Original UK metropolitan police box blueprint, B

Original UK metropolitan police box blueprint, B

The television show died out for a period of time but was resurrected and revamped in the 1990s. Since then, there have been new generations of fans, Whovians. I’m rather partial to David Tennant’s Dr. Who, as he was rather swashbuckling, yet, at the same time, sensitive as the 10th doctor. His altruism and passion really come across. But, back to the TARDIS…on our block… Some months ago, we were planning on building a triangular garden shed to set on the corner of our deck, but after researching plans, I kept coming across a British garden shed trend: Dr. Who’s time travel machine. They were large enough for what we wanted, but even more than that, they fit into our sense of aesthetics. So, my husband began researching, by using internet forums and web surfing. He wanted to find out about the origin, the history, so he went back to the advent of the police box. He found blueprints of the original British boxes, then ones from the BBC of successive TARDIS’. After much study, he began developing his plans, customizing the dimensions for our needs but

retaining all the design elements. The Jane Street TARDIS is 1o’x4’4′.  In every way, it looks like a British police box. It has a light, illuminated signage, a St. John’s Ambulance decal, a Yale lock, and police box telephone instructions. Because we live in SW BC, he used rubberized paint to seal it and opted for the original police box lip at the base of the door, which will keep the rain out (added after the photos above were shot). Original British boxes were about 10’x5’x5′, but we decided that was too big for our deck. It’s still mammoth; no photo shows its true scale. The deck floor is strong, the box was braced, and it’s extremely well-built. I’m posting blueprints, in case you want to build one of your own. Note, it’s a big project and not inexpensive. It’s also very heavy and needs a couple of people to place the top on the walls. Good luck with your endeavor, if you should choose to take this mission…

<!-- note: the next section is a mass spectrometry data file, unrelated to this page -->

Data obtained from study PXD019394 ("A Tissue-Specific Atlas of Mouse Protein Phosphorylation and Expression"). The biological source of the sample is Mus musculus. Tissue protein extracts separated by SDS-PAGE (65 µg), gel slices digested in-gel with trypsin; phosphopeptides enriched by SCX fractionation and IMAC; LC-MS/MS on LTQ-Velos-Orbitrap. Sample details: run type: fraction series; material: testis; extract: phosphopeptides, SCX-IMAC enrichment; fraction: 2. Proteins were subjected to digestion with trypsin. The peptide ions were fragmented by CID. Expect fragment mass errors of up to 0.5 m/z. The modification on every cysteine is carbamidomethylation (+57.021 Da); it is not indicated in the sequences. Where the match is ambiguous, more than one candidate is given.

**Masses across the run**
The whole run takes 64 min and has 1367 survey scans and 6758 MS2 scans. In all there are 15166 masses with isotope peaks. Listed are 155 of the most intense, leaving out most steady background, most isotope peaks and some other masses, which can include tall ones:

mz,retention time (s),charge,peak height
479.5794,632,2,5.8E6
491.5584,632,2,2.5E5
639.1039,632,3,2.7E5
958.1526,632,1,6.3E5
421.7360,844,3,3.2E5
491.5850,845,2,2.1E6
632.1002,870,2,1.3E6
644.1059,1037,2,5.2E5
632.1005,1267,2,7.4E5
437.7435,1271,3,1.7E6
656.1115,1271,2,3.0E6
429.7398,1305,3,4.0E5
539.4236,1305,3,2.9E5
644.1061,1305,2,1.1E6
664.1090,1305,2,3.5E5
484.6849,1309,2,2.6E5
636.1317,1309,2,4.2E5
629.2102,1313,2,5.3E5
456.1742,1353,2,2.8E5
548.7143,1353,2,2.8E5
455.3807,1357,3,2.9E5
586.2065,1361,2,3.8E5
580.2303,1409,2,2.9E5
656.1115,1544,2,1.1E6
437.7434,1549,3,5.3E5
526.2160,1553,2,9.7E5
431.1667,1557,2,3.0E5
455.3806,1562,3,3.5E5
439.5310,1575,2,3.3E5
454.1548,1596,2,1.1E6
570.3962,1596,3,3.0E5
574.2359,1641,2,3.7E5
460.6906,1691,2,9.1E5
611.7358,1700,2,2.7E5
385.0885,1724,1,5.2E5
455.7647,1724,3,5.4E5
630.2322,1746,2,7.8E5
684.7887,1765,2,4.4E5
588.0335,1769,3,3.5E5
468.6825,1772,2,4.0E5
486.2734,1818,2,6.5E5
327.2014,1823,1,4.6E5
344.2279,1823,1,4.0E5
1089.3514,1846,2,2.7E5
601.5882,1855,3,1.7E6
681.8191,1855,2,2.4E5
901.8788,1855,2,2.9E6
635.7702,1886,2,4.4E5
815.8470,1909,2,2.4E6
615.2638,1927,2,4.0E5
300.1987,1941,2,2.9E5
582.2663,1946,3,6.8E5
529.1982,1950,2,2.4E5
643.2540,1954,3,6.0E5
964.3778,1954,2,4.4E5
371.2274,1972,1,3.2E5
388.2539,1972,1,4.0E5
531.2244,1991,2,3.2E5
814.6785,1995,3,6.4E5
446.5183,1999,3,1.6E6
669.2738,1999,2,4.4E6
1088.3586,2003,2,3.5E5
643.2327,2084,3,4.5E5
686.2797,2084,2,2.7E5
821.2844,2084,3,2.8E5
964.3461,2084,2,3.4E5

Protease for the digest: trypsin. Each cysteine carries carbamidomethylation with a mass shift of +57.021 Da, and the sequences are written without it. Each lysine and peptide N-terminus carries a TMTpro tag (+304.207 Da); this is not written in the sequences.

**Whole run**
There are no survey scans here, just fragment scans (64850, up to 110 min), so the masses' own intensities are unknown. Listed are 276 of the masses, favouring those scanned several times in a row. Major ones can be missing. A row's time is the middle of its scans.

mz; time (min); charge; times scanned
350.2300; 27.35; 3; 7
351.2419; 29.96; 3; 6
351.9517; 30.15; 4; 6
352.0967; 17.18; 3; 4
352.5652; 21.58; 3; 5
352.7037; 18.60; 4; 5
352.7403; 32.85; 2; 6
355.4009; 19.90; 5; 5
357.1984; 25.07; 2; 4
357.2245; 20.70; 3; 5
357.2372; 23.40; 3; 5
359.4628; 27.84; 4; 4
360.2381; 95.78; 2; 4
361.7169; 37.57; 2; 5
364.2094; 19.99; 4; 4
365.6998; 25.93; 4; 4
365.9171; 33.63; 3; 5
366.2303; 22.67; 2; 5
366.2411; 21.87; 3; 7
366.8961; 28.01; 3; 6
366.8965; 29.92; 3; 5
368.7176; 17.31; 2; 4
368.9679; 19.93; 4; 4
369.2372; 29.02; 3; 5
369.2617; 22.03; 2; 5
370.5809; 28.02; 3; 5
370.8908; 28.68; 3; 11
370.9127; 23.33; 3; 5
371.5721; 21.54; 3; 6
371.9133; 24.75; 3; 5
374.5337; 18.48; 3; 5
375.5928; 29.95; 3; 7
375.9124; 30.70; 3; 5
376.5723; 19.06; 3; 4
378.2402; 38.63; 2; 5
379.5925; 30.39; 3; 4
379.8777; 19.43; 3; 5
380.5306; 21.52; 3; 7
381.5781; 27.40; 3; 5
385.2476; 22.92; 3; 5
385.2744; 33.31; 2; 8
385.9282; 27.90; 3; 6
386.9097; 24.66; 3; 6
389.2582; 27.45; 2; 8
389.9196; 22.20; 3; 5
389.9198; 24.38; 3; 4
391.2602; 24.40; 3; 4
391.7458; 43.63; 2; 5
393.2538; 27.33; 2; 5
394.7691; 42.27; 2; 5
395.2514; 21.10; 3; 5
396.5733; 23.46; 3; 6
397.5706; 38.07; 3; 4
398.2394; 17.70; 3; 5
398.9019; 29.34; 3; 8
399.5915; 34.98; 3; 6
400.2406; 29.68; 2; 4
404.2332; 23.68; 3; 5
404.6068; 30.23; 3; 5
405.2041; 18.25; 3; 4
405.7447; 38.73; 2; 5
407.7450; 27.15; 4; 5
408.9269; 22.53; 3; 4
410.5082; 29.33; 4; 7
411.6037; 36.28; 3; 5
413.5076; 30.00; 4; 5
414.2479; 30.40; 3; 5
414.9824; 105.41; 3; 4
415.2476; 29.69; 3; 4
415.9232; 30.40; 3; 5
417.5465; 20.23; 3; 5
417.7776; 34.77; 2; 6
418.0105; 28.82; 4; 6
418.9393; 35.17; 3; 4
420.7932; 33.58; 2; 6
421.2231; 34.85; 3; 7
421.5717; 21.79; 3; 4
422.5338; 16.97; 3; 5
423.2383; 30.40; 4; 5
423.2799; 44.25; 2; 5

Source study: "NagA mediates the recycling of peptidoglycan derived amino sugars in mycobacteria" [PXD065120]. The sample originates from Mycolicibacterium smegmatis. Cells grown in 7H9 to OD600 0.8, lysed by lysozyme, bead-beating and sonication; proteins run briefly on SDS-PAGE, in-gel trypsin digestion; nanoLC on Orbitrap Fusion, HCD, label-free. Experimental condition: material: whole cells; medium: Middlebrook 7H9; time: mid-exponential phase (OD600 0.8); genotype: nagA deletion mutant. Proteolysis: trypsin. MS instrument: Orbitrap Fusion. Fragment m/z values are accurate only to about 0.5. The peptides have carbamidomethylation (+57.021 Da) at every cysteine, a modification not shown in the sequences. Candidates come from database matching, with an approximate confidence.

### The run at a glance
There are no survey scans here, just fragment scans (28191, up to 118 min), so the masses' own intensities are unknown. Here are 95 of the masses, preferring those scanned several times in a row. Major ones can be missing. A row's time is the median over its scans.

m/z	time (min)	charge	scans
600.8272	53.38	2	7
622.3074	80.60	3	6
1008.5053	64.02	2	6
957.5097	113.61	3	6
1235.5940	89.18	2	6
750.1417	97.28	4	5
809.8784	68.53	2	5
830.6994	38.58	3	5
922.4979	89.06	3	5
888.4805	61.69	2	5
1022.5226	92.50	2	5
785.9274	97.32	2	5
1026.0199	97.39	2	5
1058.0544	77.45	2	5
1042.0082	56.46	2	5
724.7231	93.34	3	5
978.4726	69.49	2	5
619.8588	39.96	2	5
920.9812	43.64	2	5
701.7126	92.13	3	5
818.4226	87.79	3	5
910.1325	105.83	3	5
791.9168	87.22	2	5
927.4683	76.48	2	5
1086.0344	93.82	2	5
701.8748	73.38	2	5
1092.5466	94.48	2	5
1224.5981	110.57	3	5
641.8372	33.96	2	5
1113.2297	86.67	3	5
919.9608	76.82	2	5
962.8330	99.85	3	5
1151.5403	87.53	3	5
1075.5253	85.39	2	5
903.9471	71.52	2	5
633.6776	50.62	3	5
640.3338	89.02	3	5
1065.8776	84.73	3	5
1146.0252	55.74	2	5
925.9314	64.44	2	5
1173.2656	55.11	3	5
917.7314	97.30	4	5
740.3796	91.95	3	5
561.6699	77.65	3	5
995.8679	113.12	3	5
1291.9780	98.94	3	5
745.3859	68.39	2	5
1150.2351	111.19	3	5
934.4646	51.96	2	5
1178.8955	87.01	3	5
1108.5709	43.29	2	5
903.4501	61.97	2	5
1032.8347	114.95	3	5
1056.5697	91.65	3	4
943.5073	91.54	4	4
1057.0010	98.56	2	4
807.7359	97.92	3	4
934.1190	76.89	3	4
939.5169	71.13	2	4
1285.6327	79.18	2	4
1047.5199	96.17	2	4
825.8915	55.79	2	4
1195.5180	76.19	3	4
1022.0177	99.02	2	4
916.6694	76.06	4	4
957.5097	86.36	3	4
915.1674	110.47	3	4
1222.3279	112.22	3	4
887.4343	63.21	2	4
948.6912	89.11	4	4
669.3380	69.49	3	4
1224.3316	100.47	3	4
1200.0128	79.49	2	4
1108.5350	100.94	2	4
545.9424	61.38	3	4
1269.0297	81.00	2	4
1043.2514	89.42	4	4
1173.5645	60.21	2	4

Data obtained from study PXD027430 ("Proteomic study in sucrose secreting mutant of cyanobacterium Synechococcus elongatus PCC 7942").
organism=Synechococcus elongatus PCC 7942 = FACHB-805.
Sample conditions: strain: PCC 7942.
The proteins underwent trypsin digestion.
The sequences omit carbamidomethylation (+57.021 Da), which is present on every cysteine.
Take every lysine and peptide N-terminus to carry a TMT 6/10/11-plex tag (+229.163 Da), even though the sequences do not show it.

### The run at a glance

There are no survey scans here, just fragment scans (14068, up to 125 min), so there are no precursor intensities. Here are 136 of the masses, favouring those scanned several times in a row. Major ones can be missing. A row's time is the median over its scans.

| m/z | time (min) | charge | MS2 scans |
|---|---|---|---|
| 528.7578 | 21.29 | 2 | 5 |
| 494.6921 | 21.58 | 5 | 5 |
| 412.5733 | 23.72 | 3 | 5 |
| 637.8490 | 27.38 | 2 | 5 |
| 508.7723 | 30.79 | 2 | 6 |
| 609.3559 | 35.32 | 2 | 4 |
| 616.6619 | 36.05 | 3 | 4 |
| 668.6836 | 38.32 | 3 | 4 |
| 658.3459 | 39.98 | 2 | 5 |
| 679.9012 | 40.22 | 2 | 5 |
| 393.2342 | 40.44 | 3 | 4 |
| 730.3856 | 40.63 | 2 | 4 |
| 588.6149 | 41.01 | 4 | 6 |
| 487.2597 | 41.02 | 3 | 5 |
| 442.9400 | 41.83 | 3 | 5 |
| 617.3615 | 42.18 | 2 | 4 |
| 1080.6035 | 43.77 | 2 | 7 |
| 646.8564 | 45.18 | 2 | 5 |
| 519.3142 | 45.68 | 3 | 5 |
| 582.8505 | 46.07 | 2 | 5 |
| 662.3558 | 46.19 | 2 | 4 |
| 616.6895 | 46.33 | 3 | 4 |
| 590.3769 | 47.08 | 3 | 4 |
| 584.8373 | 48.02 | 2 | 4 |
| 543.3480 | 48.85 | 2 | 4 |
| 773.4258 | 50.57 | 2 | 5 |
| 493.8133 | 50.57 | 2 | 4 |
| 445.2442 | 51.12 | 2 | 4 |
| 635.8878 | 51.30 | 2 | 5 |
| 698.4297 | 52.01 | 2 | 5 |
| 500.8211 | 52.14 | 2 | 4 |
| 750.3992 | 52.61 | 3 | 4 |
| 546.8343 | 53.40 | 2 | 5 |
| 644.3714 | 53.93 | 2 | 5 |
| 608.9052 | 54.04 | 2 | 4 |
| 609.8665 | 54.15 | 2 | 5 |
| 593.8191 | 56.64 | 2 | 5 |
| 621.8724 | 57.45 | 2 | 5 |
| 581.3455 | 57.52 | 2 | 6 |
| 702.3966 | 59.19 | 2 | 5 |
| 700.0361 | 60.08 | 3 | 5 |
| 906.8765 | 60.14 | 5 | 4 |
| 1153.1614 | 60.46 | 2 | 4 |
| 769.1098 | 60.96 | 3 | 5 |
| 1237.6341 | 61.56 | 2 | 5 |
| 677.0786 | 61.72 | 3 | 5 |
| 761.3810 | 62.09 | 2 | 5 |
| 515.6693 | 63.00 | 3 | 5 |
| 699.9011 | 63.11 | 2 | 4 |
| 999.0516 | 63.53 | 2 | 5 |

In the end, Dr. Who is about creativity and Jane Street Clayworks gives that a big “thumbs up.”

Leave a Comment

Filed under Featured Artists, Fun, Home and Garden, How-to-do-it

DIY Kiln Bead Rack

DIY Bead Rack

Bead rack made of insulated kiln brick

Thanks to some good advice, I made a sturdy bead rack for glaze firing. Sadly, the Amaco Bead Tree I bought was problematic at best, so I desperately needed another solution. An alternative was suggested by Dan Severance, pottery guru and ceramics tech at the Port Moody Arts Centre. I’ve taken his advice a step further, customizing it to my needs precisely.

How to make a Kiln Bead Rack

Materials: an N95 face mask, safety glasses, work gloves, one insulated kiln brick (the lightweight kind), a rip saw or hack saw, a ruler, a pencil, narrow chisel or flat blade screw driver, hammer, and short lengths of 11 gauge nichrome wire.

Your basically going to cut a valley in the brick lengthwise. Dan suggested I make a ‘V’ shaped cut, which I will do with another brick, but for my purposes today, I made a ‘U’ shaped cut.

Directions:

  1. Set up a work station outdoors or in a well-ventilated area. Use a sturdy table or flat surface. Place brick on its side lengthwise.
  2. Determine the width of your ‘U’ shape. Allow for adequate clearance on either side for the bead or pendant you are making. I decided on 7/8″.
  3. Draw two lines the length of your brick, keeping the area you’re going to cut out centred. The two walls of my ‘U’ turned out about 6/8″ wide.
  4. Determine the depth of your cut. My ‘U’ is about 3 1/2″ deep, leaving about a 1″ base.
  5. Put on your safety gear: mask, glasses, gloves.
  6. Using a rip or hacksaw, start making an even cut down through one of the cut lines you made. A rip saw cuts one way: pull it through the brick as you saw, move it back and start again. A hack saw works both ways: use even pressure and saw back and forth.
  7. Saw evenly through the length of both cut lines.
  8. Set aside your saw, then turn the brick over and shake the dust out of the cuts.